Don’t miss being counted in the 2020 census just because you’re busy at the barn or traveling for a competition. The U.S. Constitution requires a census each decade, and this year, for the first time, you can participate in the nationwide count online.
Check out 2020census.gov for more details, including information about accessibility for all respondents.
Most households in the country will be able to start participating between March 12 and March 20, when the U.S. Census
Bureau will send out invitations and instructions for participating online. Also for the first time, you can participate by phone using 1-800 numbers. You can also participate via a mail-in paper questionnaire, which will be sent to households between mid-March and mid-April. The Census Bureau will mail periodic reminder postcards through April 27, and households that haven’t responded after that point may receive a visit by an in-person census-taker trained to conduct interviews and collect census data.
Who Gets Counted?
The census includes every person living in the United States, including non-citizens. If you’re visiting the United States temporarily on a personal vacation or professional trip, you won’t be included. But if you live in the U.S., you are included, regardless of your immigration status.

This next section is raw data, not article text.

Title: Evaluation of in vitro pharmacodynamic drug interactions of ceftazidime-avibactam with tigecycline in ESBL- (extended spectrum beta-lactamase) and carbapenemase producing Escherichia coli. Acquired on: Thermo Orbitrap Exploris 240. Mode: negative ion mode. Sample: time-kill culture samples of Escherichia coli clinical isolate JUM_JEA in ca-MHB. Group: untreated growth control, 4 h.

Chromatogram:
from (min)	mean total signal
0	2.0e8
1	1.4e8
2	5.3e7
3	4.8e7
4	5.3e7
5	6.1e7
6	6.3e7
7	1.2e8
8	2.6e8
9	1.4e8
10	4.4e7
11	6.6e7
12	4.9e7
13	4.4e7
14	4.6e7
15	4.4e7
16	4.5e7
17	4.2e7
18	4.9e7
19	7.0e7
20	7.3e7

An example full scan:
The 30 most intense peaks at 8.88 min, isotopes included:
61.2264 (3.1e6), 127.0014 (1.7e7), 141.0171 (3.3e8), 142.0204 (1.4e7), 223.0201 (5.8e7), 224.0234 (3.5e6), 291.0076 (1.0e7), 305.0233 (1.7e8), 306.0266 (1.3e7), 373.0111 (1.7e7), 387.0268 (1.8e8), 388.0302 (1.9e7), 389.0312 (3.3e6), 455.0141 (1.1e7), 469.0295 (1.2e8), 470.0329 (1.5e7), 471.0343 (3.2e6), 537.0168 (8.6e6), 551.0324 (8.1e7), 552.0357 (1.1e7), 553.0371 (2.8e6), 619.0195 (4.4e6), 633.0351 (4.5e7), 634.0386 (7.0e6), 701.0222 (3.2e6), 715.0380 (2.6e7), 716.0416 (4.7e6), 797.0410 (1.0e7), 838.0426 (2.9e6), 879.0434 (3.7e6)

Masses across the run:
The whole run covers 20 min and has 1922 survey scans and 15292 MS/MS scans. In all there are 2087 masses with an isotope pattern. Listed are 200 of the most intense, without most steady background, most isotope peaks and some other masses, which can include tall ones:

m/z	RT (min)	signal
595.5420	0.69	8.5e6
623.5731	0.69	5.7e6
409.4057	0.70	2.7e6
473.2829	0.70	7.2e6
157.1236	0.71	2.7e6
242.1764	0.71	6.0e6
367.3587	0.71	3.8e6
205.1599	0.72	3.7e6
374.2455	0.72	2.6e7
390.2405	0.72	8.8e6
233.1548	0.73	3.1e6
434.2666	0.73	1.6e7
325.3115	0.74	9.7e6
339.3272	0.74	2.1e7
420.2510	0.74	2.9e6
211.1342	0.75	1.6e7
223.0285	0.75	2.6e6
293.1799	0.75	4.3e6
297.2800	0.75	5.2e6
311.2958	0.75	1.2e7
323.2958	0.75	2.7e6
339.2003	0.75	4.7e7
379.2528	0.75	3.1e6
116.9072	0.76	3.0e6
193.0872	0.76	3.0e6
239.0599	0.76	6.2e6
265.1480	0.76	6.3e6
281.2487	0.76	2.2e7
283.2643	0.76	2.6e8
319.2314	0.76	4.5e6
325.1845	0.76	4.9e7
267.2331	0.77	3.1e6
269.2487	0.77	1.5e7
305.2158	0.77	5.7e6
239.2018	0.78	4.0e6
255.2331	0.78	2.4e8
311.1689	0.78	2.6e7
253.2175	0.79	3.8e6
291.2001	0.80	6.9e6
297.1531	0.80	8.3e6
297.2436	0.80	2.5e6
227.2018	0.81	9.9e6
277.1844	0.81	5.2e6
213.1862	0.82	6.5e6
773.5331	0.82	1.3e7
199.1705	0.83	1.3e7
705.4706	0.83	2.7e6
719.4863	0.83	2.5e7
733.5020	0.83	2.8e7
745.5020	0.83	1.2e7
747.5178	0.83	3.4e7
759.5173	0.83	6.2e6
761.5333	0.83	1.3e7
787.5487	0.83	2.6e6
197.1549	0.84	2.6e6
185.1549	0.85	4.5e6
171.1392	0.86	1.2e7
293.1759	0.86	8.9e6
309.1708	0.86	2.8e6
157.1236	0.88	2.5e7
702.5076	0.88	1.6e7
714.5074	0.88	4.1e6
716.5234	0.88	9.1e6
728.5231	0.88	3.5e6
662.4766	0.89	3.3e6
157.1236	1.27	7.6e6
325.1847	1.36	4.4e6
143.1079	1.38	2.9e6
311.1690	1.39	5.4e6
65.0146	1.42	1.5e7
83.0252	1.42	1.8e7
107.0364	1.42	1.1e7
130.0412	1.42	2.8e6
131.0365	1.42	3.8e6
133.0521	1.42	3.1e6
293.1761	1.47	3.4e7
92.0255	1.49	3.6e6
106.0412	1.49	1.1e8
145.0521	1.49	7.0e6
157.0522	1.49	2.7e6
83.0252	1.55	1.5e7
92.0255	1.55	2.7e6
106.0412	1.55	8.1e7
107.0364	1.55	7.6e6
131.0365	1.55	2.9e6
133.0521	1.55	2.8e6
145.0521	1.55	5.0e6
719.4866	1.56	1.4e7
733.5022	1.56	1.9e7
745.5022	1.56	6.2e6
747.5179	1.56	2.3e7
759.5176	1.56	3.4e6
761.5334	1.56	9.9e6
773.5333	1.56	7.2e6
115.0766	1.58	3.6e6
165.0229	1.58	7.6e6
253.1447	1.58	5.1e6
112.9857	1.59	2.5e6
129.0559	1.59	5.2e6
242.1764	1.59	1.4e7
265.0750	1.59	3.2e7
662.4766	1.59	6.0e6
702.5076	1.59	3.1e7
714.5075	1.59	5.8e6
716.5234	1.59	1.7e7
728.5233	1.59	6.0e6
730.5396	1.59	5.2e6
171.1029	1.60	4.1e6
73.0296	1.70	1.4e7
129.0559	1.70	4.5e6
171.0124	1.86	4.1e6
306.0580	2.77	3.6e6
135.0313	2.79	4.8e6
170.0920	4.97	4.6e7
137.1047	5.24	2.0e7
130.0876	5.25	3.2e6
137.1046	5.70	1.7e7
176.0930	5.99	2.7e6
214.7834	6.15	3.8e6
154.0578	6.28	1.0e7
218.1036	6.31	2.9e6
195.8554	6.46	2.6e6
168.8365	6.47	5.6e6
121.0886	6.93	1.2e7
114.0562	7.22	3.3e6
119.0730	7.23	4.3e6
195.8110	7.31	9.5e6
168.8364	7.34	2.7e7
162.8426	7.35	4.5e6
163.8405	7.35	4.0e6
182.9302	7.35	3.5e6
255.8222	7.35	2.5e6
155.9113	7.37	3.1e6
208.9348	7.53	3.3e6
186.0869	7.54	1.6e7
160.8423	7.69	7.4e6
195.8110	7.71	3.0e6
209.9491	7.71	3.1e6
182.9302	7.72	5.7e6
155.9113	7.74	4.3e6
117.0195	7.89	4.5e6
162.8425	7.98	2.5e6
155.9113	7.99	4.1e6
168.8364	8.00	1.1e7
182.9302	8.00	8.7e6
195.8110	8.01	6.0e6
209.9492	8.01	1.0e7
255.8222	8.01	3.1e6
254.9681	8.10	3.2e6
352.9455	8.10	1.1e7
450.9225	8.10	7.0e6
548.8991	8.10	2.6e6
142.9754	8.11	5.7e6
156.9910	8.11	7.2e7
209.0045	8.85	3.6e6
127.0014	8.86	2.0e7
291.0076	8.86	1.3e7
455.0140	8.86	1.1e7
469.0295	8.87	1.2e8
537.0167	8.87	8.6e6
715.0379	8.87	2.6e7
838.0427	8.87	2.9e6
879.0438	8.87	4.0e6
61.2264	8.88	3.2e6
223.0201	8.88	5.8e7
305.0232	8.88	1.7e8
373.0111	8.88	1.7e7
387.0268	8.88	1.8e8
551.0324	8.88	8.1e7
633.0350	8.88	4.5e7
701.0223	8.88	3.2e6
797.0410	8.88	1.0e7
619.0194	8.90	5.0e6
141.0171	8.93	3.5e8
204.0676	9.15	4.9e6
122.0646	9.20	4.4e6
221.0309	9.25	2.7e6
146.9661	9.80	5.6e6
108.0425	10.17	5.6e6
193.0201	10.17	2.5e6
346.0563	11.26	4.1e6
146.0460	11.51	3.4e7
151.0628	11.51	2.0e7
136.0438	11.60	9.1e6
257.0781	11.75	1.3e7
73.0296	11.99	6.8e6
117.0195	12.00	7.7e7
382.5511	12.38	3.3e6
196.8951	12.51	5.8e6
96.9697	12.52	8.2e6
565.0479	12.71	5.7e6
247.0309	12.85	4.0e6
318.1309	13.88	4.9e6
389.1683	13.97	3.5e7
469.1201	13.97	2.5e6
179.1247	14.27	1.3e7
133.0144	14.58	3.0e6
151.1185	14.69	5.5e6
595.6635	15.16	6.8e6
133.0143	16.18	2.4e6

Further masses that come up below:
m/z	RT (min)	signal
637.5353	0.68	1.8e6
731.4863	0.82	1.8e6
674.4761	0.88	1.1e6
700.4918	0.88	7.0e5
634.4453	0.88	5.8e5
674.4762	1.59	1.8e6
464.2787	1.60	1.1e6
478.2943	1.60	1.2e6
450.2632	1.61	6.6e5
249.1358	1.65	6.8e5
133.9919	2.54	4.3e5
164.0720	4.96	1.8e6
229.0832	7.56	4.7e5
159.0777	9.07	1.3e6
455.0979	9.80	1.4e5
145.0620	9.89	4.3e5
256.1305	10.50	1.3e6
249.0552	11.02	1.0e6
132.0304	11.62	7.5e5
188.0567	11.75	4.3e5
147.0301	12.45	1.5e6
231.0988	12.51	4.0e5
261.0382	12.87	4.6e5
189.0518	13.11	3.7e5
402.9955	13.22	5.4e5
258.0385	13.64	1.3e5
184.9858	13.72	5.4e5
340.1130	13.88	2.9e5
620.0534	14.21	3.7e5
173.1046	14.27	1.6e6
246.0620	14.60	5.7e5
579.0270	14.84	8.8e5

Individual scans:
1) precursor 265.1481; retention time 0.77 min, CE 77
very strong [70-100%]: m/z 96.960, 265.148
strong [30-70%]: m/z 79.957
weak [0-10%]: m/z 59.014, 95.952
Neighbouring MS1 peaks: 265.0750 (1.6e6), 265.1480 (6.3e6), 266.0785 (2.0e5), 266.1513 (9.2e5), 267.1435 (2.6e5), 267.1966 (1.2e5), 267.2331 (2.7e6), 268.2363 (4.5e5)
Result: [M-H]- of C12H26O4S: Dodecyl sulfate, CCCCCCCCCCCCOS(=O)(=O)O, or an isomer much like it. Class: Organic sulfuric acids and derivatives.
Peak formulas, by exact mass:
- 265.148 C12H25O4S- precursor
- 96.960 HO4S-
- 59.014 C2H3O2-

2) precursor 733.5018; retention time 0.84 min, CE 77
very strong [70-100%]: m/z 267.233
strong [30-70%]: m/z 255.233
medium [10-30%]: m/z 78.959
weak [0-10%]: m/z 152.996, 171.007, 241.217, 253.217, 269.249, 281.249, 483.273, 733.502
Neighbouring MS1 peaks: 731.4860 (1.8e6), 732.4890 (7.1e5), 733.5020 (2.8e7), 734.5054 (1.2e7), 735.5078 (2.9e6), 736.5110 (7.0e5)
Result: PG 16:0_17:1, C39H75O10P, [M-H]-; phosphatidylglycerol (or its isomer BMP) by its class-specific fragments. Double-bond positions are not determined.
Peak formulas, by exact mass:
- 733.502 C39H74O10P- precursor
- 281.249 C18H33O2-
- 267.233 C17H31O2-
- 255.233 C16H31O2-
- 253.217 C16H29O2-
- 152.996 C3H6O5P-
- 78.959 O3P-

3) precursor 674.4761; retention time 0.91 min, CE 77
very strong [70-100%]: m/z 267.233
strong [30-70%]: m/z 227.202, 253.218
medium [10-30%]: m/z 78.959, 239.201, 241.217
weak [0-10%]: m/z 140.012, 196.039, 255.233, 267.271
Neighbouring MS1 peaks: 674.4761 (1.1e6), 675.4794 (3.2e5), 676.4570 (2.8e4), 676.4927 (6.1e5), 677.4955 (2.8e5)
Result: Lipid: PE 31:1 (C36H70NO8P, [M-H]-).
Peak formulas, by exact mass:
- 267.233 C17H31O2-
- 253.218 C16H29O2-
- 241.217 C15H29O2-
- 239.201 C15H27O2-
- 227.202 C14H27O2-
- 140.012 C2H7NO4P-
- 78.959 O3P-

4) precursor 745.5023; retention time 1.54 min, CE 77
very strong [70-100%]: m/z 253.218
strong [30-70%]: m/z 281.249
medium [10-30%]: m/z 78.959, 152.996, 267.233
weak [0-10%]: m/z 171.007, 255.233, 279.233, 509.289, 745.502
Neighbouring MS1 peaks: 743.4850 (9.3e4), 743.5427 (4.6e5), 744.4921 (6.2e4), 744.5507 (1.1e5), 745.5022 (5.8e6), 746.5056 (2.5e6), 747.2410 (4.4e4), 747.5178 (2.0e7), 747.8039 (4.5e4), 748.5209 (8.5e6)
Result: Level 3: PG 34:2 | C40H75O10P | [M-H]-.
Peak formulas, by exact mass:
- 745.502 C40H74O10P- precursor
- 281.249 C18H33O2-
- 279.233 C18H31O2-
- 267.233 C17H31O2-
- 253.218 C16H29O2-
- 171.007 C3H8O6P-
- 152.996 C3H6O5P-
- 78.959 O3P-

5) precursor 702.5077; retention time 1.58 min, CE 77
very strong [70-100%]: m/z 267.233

Under federal law, the Census Bureau is not allowed to publicly release your responses in any way that could identify you or your household, and your responses cannot be used against you. The law also bars the Census Bureau from sharing answers that identify individuals or households with other federal agencies, including immigration authorities. By law, your census responses can only be used to produced statistics, such as anonymized information about demographic groups.
You Can Answer in Many Languages
Paper forms will be available only in English and Spanish. You can respond online or by phone in English, Spanish, Arabic, Chinese, French, Haitian Creole, Japanese, Korean, Polish, Portuguese, Russian, Tagalog, and Vietnamese.
Why It’s Important To Participate
Completing the census is mandatory, and it’s also an important part of our democracy that everyone in the country be counted. An accurate count is crucial, because census data is used in many important ways, including
- by government officials determine how many seats a state gets in the House of Representatives and set state and congressional district boundaries
- by local governments for their emergency preparedness and public safety plans
- by businesses to decide where to build factories, stores, and workplaces that contribute to job and economic growth
- by communities to plan new roads and schools
Need More Information?
For more information and resources, visit